Jakarta, 25 March 2021
The ASEAN Researchers Network on Energy and Climate Change (ARNECC) is a public group for researchers, analysts, scholars, students, and anyone with deep interests in topics related to energy and climate. It is one of the initiatives under the ASEAN Climate Change and Energy Project (ACCEPT), a collaborative effort between the ASEAN Centre for Energy (ACE) and Norwegian Institute of International Affairs (NUPI).
On Thursday, March 25th, 2021, ARNECC held its first paper talks, to discuss the academic paper written by prolific researchers on energy and climate subject that presented by Dr. Indra Overland from NUPI. His paper, entitled The ASEAN Climate and Energy Paradox, is open for public. Dr. Kamia Handayani, the guest researcher at the Department of Governance and Technology for Sustainability, University of Twente, was also present as the expert audience and lead moderator. The event marks the first paper talk which will be held routinely once a month in the future.
Climate change is a global issue, and generally, ASEAN Member States (AMS) are vulnerable. For example, as the population rises, there will be less rice that is produced by paddies because of slowly sinks number, especially in Indonesia, Vietnam, and the Philippines. Another part of ASEAN, especially Myanmar, Thailand, the Philippines, and Vietnam, experienced the heavy impact of extreme weather due to climate change. There are also possibilities of wet-bulb temperatures, above human tolerance which could be hazardous.
The Paris Agreement provided guidelines for fighting climate change globally. The developed countries, developing countries, underdeveloped countries are part of the Agreement, thus it serves as general guidelines and commitment towards fighting the rise of the temperature. Several states are ambitious and determined on submitting nationally determined contributions, others are not as determined. AMS are unambitious compared to other countries participating.
An effort made by AMS is relatively minimal in fighting climate change. The transportation sector is one of the main contributors to gas emission that leads to temperature rises and pollution as well. The electric vehicle is proposed to fight this issue since it produces no emission, consumes no fossil fuels, and relies on electricity produced by a battery that could be recharged.
Providing reliable mass transportation is also another method of reducing vehicle emission. It has been proven to be successful in the countries with such facilities for the public. In ASEAN, both methods are not on the states’ priority list. Private vehicles are congesting the road while public transportation remains secondary due to the lack of reliable services in several countries. On the other hand, fossil fuel subsidy is one factor that contributes to the stagnation of renewable energy development. Indonesia subsidises the most among other countries and the number is significantly higher in comparison. In 2017, AMS approximately spent 35 million USD for fossil fuel subsidies, but only 7 million USD for renewable energy.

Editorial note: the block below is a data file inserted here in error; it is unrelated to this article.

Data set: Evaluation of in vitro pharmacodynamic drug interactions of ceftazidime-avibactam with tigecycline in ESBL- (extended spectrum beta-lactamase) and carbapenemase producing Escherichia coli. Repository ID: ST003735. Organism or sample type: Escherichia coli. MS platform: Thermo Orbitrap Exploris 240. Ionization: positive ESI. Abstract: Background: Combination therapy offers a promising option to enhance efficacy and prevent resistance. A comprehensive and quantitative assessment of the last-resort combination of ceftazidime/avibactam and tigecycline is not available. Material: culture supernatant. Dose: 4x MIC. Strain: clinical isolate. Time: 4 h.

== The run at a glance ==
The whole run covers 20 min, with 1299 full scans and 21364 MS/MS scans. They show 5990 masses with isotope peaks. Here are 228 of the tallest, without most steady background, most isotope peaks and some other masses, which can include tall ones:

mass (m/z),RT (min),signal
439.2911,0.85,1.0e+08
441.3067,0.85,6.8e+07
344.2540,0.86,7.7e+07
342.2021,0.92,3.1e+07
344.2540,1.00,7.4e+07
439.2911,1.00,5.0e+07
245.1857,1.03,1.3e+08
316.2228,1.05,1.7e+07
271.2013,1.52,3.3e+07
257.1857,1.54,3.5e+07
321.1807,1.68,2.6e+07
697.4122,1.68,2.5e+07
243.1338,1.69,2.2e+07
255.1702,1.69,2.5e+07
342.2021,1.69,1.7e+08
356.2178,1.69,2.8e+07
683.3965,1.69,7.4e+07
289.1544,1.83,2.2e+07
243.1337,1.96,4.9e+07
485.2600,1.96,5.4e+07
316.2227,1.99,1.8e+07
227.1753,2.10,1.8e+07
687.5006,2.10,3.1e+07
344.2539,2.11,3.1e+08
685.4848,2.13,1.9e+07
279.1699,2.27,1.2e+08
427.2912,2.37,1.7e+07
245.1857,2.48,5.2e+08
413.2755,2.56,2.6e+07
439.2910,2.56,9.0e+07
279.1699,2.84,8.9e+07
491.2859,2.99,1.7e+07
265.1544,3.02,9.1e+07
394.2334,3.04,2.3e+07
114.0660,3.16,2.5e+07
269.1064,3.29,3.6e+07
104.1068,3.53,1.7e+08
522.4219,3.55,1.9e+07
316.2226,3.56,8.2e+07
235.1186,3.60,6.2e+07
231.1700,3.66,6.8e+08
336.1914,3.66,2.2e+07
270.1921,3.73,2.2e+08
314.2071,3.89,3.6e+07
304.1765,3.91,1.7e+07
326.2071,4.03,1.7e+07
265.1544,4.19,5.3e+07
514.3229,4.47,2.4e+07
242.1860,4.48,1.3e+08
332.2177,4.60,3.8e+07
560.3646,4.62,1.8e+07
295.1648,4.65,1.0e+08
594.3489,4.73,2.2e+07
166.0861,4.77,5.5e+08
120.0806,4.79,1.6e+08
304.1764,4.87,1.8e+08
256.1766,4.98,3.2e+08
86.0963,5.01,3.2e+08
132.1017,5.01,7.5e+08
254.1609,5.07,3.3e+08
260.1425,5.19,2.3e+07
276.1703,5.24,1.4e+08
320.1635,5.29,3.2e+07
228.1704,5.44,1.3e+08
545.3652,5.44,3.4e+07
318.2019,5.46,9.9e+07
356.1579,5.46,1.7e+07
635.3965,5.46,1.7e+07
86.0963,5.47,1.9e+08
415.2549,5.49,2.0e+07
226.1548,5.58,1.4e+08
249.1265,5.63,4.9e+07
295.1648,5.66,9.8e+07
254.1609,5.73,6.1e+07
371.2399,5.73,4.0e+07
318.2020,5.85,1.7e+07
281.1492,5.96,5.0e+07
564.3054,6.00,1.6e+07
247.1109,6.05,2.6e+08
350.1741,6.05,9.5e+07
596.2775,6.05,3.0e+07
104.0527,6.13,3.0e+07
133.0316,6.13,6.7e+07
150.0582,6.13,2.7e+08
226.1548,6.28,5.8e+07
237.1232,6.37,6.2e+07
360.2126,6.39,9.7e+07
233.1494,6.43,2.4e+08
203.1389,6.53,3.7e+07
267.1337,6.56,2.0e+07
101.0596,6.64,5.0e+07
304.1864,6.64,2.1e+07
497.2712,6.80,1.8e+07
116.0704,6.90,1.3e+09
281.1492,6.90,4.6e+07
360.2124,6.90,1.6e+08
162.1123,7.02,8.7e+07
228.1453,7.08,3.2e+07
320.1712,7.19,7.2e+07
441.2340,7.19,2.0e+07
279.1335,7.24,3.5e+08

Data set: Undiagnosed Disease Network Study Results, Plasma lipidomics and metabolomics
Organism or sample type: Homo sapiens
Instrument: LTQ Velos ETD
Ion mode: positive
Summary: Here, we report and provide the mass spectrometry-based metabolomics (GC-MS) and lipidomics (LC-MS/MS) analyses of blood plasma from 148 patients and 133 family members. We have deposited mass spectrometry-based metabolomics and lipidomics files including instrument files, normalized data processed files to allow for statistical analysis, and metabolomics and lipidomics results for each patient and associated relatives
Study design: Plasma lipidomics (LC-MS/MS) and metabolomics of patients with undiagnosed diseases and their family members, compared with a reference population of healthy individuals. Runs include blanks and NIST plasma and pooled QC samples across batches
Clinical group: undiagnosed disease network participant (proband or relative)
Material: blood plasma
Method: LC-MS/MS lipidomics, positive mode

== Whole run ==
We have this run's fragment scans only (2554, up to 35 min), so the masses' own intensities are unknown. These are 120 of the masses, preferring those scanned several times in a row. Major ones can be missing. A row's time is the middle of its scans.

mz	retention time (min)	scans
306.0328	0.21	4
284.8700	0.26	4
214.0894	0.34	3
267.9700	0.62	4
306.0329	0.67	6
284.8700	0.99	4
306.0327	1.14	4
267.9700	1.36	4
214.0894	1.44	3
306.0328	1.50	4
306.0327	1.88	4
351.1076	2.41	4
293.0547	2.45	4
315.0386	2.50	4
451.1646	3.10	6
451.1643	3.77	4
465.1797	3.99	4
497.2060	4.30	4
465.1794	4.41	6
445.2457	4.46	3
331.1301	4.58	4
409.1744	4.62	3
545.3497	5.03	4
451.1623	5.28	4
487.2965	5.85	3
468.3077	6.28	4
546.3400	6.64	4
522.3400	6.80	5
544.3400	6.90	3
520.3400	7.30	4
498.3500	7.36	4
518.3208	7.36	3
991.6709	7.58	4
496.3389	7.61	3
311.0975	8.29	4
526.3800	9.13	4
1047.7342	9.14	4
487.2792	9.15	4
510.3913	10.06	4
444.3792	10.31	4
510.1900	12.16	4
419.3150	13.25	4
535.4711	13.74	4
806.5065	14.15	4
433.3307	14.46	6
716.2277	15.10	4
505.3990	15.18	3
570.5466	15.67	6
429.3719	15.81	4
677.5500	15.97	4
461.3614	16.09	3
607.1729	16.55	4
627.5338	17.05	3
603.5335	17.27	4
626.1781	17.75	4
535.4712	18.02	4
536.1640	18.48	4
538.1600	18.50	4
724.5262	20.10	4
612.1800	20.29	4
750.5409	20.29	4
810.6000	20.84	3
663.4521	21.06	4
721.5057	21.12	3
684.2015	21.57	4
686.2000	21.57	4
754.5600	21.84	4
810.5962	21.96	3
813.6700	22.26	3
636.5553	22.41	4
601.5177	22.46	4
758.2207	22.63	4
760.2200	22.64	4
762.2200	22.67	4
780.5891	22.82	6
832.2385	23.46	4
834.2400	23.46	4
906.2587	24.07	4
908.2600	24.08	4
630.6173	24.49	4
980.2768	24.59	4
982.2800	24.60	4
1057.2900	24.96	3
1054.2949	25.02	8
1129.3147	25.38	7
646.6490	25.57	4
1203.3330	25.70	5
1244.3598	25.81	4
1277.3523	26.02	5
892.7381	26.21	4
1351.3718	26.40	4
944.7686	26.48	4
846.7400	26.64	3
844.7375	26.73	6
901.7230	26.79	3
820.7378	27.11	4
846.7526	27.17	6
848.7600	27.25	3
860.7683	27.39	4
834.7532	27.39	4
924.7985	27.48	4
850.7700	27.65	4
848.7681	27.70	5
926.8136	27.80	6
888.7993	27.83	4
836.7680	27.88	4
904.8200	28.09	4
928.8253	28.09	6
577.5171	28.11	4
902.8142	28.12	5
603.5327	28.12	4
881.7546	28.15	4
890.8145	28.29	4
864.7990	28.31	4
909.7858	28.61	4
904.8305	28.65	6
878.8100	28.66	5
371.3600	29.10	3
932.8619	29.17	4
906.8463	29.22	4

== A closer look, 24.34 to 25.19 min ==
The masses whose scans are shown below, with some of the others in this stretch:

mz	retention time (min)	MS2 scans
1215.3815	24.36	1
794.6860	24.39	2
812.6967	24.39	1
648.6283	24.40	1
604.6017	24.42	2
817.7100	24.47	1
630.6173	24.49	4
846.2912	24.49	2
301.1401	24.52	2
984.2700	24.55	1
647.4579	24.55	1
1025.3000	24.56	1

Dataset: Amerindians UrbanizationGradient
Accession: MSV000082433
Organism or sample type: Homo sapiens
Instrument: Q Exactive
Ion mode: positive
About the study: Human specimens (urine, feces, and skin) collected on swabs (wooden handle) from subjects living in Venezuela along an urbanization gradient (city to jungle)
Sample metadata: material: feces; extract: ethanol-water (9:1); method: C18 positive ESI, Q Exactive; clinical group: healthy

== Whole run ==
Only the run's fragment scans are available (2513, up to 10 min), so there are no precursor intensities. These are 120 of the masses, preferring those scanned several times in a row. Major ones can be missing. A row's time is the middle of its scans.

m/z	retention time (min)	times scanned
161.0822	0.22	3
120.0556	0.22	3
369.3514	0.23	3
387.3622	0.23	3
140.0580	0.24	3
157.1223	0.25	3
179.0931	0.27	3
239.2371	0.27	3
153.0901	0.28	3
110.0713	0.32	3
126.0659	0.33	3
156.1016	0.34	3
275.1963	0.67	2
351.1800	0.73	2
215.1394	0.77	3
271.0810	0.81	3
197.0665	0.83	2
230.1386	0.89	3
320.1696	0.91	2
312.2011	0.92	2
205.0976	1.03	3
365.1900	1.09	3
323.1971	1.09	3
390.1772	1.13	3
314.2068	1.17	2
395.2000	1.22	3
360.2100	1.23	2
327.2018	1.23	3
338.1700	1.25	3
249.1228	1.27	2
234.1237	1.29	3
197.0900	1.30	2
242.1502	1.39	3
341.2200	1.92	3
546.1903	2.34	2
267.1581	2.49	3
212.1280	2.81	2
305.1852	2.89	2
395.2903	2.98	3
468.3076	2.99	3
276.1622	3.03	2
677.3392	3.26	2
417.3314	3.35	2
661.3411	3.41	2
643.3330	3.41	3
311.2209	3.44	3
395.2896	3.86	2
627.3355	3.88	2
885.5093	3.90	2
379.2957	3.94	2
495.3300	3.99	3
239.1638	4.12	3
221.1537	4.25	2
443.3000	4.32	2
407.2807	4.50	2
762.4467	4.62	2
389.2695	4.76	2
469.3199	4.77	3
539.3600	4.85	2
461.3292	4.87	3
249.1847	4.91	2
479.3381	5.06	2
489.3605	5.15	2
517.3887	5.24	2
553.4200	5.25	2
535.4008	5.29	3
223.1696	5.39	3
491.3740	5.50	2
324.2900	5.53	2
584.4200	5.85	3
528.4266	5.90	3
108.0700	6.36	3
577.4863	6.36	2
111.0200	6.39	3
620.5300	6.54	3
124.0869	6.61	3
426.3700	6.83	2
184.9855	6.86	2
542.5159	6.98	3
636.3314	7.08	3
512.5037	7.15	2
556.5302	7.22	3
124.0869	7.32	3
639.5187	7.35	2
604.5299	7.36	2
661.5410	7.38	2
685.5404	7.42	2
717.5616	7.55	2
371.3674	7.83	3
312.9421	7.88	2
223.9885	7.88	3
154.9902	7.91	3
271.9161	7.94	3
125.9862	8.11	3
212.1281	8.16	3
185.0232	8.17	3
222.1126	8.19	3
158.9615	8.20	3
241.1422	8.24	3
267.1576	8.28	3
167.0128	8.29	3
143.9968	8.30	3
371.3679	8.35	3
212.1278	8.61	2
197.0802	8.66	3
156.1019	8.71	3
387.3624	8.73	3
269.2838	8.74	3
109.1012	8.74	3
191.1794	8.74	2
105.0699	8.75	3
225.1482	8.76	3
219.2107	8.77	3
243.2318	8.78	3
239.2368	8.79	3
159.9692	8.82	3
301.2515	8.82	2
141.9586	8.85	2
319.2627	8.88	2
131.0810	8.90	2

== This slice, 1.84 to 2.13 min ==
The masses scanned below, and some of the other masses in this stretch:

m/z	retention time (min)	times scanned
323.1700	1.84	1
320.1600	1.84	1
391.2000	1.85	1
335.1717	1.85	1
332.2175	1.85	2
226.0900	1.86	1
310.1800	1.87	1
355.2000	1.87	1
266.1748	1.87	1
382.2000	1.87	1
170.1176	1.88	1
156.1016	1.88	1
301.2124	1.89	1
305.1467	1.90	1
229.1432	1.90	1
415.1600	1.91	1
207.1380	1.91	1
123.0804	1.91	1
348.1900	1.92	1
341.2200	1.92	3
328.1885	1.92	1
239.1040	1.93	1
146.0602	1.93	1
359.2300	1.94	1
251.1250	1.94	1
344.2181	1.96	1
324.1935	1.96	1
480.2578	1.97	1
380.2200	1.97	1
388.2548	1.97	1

Coal is the main contributor to climate change. Western countries are putting effort to reduce coal usage, but in ASEAN it is the opposite, coal consumption is growing at approximately 3% per annum. Coal consumption was supported by the increase in coal capacity facilities. Per 2017, there is 39,900 installed capacity across ASEAN, with Indonesia as the highest share. Indonesia is also the only country that does not require importing coal. Coal consumption is not going to disappear nor drop shortly, according to Dr. Overland. This further contributes to climate change, together with burning forests on Borneo.
According to Dr. Overland, for the AMS, transitioning toward sustainable resources is, by the book, easier compared to developed countries. That is because of the fact that developed countries already possess infrastructure built years ago. Replaced the discontinuity of its usage will disrupt and potentially disturb the current system. On the other hand, developing countries have not possessed those facilities and they could build them from scratches without disturbing the current system. Transitioning under such methods is more ideal, and AMS are in such a position. What needed is commitment and breakthrough to pursue.
Then, Dr. Handayani expressed her opinions on Dr. Overland’s paper. Some points were highlighted about the proposition of the paper, including the suggestion to emulating AMS in deploying large-scale solar development, and about Vietnam’s success in developing non-hydro power renewable energy by combining wind and biomass capacity.
At the end of the event, audience got chances to ask questions. One question asked about the issue of carbon pricing. European Union is leading the market of carbon pricing, in alliance with the United States. AMS are also encouraged to create a similar plan. In Indonesia, the government is devising regulations on carbon pricing, estimated to be ready in June 2021. Another question asked the topic of attracting investment on green energy. Dr. Overland said there is a need to spread knowledge on the importance of green and clean energy. Information on the danger of climate change should be massively disseminated by mass media. By making people aware of climate change, there will be more investments in green energy, which ultimately will enable 80% clean energy by 2020 and 100% by 2050.